One of my favorite Walt Disney quotes is, “That’s the real trouble with the world, too many people grow up.”
Now think about it a minute. You don’t need to “grow up,” in the common sense of the word, to be “professional” or a “leader,” It’s all about how you embrace yourself – your attitude – and how you present yourself. There’s nothing wrong with having some “kid” left in you. Having that bit of kid makes you more approachable – more likeable – easier to associate with.
The Right Balance
We all know the people who have changed as they’ve been promoted. They become more (too) serious and in the process lose touch with the people they supervise. They lose the kid in themselves – quite often on purpose.
When you lose that part of you it causes you to lose your:
- ability to retain employee’s
- ability to empathize.
It may also cause you to destroy your:
- ability to attract talent
- current relationship’s.
What am I saying here? Act like a child? Not at all. Just keep an open mind. Continue with that ability to relate to your employees – on all levels. You did it as a peer so why lose it as a supervisor. Have some fun. Think about the best work experience you’ve ever had. I bet it had something to do with having fun.
Being An Encourager
A number of years ago I had a manager, a leader, (we’ll call him Bob) that was moving up quickly. Our team worked extremely well together and enjoyed it. We could joke around with Bob – not like a “buddy” – and we could all brainstorm to come up with any off-the-wall idea. In fact, it was encouraged. That’s a big key – no matter how goofy the idea, there may be something to it. You can’t cut ideas down. Bob always smiled, was energetic, and even poked a little fun at himself now and then. Bob’s position was putting him pretty high, but we were always on a first name basis.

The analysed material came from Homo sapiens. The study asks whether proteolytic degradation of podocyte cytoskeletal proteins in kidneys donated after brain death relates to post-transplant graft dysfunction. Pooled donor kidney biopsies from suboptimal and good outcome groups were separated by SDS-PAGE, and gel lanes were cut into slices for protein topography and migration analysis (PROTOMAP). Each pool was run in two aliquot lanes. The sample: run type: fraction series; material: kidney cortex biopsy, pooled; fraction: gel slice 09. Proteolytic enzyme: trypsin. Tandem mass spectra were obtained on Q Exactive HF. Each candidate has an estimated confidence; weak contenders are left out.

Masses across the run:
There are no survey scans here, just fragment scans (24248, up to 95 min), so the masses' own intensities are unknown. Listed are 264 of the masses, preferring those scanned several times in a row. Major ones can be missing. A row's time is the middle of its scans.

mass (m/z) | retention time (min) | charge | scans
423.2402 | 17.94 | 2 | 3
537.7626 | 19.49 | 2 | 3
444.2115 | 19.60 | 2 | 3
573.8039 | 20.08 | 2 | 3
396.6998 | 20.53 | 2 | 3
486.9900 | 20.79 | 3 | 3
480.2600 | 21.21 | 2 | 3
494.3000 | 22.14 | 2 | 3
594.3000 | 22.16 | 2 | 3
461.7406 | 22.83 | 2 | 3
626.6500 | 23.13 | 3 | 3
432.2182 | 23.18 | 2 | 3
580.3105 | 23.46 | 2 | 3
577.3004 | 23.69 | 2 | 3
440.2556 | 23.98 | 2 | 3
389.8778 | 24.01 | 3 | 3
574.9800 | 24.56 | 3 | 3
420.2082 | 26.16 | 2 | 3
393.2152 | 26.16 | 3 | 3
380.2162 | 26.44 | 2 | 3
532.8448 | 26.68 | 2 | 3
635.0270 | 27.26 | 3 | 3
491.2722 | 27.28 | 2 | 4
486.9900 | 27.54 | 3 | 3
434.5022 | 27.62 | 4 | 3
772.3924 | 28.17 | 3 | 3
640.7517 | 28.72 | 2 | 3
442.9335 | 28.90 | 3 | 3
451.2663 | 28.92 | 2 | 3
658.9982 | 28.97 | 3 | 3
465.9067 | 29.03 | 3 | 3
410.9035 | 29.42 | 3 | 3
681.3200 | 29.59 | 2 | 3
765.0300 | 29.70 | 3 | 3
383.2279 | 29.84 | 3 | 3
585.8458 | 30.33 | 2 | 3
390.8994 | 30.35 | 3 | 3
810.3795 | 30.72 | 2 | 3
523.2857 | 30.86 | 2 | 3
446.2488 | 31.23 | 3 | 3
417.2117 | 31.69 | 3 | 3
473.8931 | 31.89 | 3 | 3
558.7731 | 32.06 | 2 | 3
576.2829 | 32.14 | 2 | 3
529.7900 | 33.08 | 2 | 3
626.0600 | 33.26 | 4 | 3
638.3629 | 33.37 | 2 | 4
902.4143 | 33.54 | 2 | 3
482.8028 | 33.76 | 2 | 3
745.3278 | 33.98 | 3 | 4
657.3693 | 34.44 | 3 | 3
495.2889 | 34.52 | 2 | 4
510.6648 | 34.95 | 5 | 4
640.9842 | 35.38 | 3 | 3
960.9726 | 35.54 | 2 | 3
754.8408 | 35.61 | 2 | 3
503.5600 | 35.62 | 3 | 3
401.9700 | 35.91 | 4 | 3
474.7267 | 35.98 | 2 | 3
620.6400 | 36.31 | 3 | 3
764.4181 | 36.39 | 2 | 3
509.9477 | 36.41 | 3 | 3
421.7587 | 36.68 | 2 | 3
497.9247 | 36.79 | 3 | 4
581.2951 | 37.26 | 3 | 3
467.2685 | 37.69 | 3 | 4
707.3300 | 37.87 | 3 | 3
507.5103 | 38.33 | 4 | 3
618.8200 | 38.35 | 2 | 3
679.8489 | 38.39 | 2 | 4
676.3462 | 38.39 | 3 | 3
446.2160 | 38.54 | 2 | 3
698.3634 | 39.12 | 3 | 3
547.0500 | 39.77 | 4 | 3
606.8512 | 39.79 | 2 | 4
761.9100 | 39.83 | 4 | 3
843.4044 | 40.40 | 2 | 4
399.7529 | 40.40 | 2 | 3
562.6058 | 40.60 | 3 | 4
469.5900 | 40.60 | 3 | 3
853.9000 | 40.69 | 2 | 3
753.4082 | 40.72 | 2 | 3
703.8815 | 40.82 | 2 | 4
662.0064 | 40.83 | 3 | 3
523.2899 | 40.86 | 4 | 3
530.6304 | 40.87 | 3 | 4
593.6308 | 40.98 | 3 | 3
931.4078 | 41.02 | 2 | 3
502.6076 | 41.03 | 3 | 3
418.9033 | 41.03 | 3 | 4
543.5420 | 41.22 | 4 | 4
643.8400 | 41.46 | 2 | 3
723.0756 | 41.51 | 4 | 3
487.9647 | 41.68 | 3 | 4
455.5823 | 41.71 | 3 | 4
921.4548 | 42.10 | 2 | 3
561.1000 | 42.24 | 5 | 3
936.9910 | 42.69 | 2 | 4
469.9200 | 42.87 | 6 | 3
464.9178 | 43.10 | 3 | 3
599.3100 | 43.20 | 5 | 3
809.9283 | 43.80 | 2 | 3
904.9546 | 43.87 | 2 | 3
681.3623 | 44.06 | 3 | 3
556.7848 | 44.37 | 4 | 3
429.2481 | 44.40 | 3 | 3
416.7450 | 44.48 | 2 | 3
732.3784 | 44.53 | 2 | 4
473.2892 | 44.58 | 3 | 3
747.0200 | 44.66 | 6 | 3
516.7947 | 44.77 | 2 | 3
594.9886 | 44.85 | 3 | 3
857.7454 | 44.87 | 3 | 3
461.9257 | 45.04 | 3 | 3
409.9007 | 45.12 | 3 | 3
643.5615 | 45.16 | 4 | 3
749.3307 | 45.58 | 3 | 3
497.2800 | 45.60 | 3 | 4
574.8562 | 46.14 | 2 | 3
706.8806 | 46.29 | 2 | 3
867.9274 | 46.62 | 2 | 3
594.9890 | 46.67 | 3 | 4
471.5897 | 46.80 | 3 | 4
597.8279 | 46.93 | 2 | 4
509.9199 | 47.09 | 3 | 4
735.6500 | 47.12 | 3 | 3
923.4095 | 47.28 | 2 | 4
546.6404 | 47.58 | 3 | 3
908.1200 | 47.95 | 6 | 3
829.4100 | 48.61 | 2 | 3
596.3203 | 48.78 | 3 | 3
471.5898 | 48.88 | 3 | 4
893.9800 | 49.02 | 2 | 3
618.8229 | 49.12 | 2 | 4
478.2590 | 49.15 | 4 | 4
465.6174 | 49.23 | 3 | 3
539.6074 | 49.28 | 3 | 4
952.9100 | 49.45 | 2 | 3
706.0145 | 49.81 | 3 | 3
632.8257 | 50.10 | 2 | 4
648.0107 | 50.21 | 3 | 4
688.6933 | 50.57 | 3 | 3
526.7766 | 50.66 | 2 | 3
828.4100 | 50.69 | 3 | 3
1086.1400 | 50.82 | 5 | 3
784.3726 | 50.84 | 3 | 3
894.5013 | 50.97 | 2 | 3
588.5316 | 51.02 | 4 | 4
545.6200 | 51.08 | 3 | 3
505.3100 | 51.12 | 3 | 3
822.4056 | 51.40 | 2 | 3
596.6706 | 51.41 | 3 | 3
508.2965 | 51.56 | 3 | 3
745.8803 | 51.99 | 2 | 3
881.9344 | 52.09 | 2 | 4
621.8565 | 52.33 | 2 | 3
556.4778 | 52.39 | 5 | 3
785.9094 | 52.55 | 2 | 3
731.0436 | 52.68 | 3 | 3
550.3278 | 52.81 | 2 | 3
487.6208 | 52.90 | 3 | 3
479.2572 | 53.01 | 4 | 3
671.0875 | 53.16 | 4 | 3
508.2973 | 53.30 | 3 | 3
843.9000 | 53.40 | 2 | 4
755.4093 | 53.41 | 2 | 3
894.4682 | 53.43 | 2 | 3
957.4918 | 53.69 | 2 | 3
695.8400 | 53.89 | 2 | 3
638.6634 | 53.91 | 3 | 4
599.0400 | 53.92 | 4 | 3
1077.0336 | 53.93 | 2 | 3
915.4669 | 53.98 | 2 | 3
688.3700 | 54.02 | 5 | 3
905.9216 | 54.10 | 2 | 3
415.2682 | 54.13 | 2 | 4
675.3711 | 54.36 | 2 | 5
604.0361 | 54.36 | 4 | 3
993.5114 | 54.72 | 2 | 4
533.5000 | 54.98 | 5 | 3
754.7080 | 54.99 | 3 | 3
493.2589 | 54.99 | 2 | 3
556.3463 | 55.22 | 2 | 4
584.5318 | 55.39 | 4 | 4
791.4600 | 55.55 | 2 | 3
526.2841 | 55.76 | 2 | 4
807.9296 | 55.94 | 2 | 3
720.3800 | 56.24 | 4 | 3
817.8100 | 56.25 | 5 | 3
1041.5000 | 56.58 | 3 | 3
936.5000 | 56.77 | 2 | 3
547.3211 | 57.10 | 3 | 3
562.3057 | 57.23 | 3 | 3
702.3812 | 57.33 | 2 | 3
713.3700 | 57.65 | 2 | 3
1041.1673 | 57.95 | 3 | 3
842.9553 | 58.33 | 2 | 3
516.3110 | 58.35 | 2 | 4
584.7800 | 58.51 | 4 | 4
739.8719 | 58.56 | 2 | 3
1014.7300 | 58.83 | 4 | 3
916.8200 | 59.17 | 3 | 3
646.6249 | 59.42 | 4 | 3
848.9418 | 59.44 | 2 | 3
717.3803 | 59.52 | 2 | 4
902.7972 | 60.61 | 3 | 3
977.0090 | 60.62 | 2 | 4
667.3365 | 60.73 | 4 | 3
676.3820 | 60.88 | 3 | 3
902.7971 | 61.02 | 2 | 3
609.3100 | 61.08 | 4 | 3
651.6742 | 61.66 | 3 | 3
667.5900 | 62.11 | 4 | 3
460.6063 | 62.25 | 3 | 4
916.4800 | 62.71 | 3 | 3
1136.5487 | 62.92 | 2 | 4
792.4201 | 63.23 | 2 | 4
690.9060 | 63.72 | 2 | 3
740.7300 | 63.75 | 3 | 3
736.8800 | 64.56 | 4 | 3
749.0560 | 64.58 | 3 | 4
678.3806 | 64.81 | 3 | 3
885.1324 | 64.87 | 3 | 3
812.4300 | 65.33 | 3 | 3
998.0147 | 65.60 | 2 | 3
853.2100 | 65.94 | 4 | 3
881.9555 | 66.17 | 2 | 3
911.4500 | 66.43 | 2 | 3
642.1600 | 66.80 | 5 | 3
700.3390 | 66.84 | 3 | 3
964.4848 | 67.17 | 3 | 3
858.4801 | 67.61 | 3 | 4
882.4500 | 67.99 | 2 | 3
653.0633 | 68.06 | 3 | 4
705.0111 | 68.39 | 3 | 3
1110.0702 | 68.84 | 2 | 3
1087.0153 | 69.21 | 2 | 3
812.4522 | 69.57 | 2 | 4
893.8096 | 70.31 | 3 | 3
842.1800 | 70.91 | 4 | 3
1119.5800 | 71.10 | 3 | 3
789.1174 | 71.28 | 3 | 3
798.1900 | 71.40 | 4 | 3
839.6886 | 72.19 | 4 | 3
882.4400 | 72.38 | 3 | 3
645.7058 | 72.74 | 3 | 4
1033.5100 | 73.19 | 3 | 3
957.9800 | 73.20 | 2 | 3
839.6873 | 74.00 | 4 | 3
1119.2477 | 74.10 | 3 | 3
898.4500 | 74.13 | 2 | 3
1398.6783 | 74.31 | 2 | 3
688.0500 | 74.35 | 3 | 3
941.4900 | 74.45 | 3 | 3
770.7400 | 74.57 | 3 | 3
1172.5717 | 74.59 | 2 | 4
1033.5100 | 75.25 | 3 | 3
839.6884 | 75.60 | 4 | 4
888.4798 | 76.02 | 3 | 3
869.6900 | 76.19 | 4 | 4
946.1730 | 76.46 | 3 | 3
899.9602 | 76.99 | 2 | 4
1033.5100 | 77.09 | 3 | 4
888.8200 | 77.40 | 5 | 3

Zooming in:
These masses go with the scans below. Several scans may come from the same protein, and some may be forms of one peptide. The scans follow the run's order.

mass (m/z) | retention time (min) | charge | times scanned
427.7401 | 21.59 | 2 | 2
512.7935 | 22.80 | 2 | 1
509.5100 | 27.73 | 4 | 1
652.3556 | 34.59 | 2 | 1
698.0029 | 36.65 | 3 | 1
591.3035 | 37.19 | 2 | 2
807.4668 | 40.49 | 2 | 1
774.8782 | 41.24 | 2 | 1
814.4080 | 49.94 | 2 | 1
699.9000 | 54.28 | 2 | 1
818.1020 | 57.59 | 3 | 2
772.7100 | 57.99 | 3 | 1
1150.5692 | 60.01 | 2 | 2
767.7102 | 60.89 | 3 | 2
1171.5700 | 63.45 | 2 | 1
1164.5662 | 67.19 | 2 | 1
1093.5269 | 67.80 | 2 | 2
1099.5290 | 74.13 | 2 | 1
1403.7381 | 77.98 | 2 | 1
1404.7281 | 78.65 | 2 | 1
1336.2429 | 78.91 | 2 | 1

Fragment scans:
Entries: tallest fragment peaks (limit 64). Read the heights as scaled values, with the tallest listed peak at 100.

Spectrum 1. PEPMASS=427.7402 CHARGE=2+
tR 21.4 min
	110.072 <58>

But something, we don’t know what, happened in his life that drained the kid out of him. He became that serious “professional”, and it was all downhill from there. There was no more fun, no more lunches together, no more cohesiveness . . . and no more goofy ideas. People started transferring and Bob’s quick climb came to a screeching halt.
“People rarely succeed unless they have fun in what they are doing.” ~ Dale Carnegie
Organizations Who Have Fun
What’s one of the most common things that the most successful organizations have with each other? They have fun. People are allowed to hold on to that most precious part of their personal history.
Here are just a few examples:
- Southwest Airlines
If employees can say that they’re having fun at work, it also means that they’re not as uptight and communication will flourish because people are easier to approach.
Fun, But Serious
Now, they call it work for a reason. So I don’t mean wear a red nose, do magic tricks or a stand-up acts all day long. However, a sense of humor can go a very long way. It’s a great way to bond with people. It instantly lightens the mood and lifts morale.
The office is the office. There has to be some seriousness also. Some of us are in some very serious occupations. Just remember that no matter how serious the work is, it’s still being performed by human beings and we all need a little time to lighten the mood. As a leader, you have to be accessible and able to hear and sense when performance is needing a lift. Better yet is to not even wait that long.
Do you know the general tone of your office or work environment?
Take this short quiz from Jody Urquhart to get an idea whether your staff is suffering from terminal seriousness.
Do you regularly catch people laughing or smiling at work?
YES or NO
When something funny happens do people stop and appreciate it?
YES or NO
Does your organization have fun activities at least monthly?
YES or NO
Do you have tools (fun giveaways, drawings) to invite employees to participate in having fun in your environment?
YES or NO
Are managers usually optimistic and smiling at work?
YES or NO
If you answer NO to two or more of these questions, your staff probably suffers from “terminal seriousness,” which is negatively affecting morale and productivity.
The Right Environment
If you need to create a turnaround in your culture, just remember, it’s not your job to MAKE work fun but rather it’s your job to create the conditions where fun and happiness can flourish.
Are your employees relaxed, or uptight? Do you see many smiles at work? Are you projecting a positive attitude? What can you do to create the opportunity for fun?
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Learn, Grow & Develop Other Leaders™
Andy Uskavitch is Leadership Development and Customer Service Specialist
He develops and facilitates Leadership, Motivation & Teambuilding Seminars
Email | LinkedIn | Facebook | Twitter | Blog | (727) 568-5433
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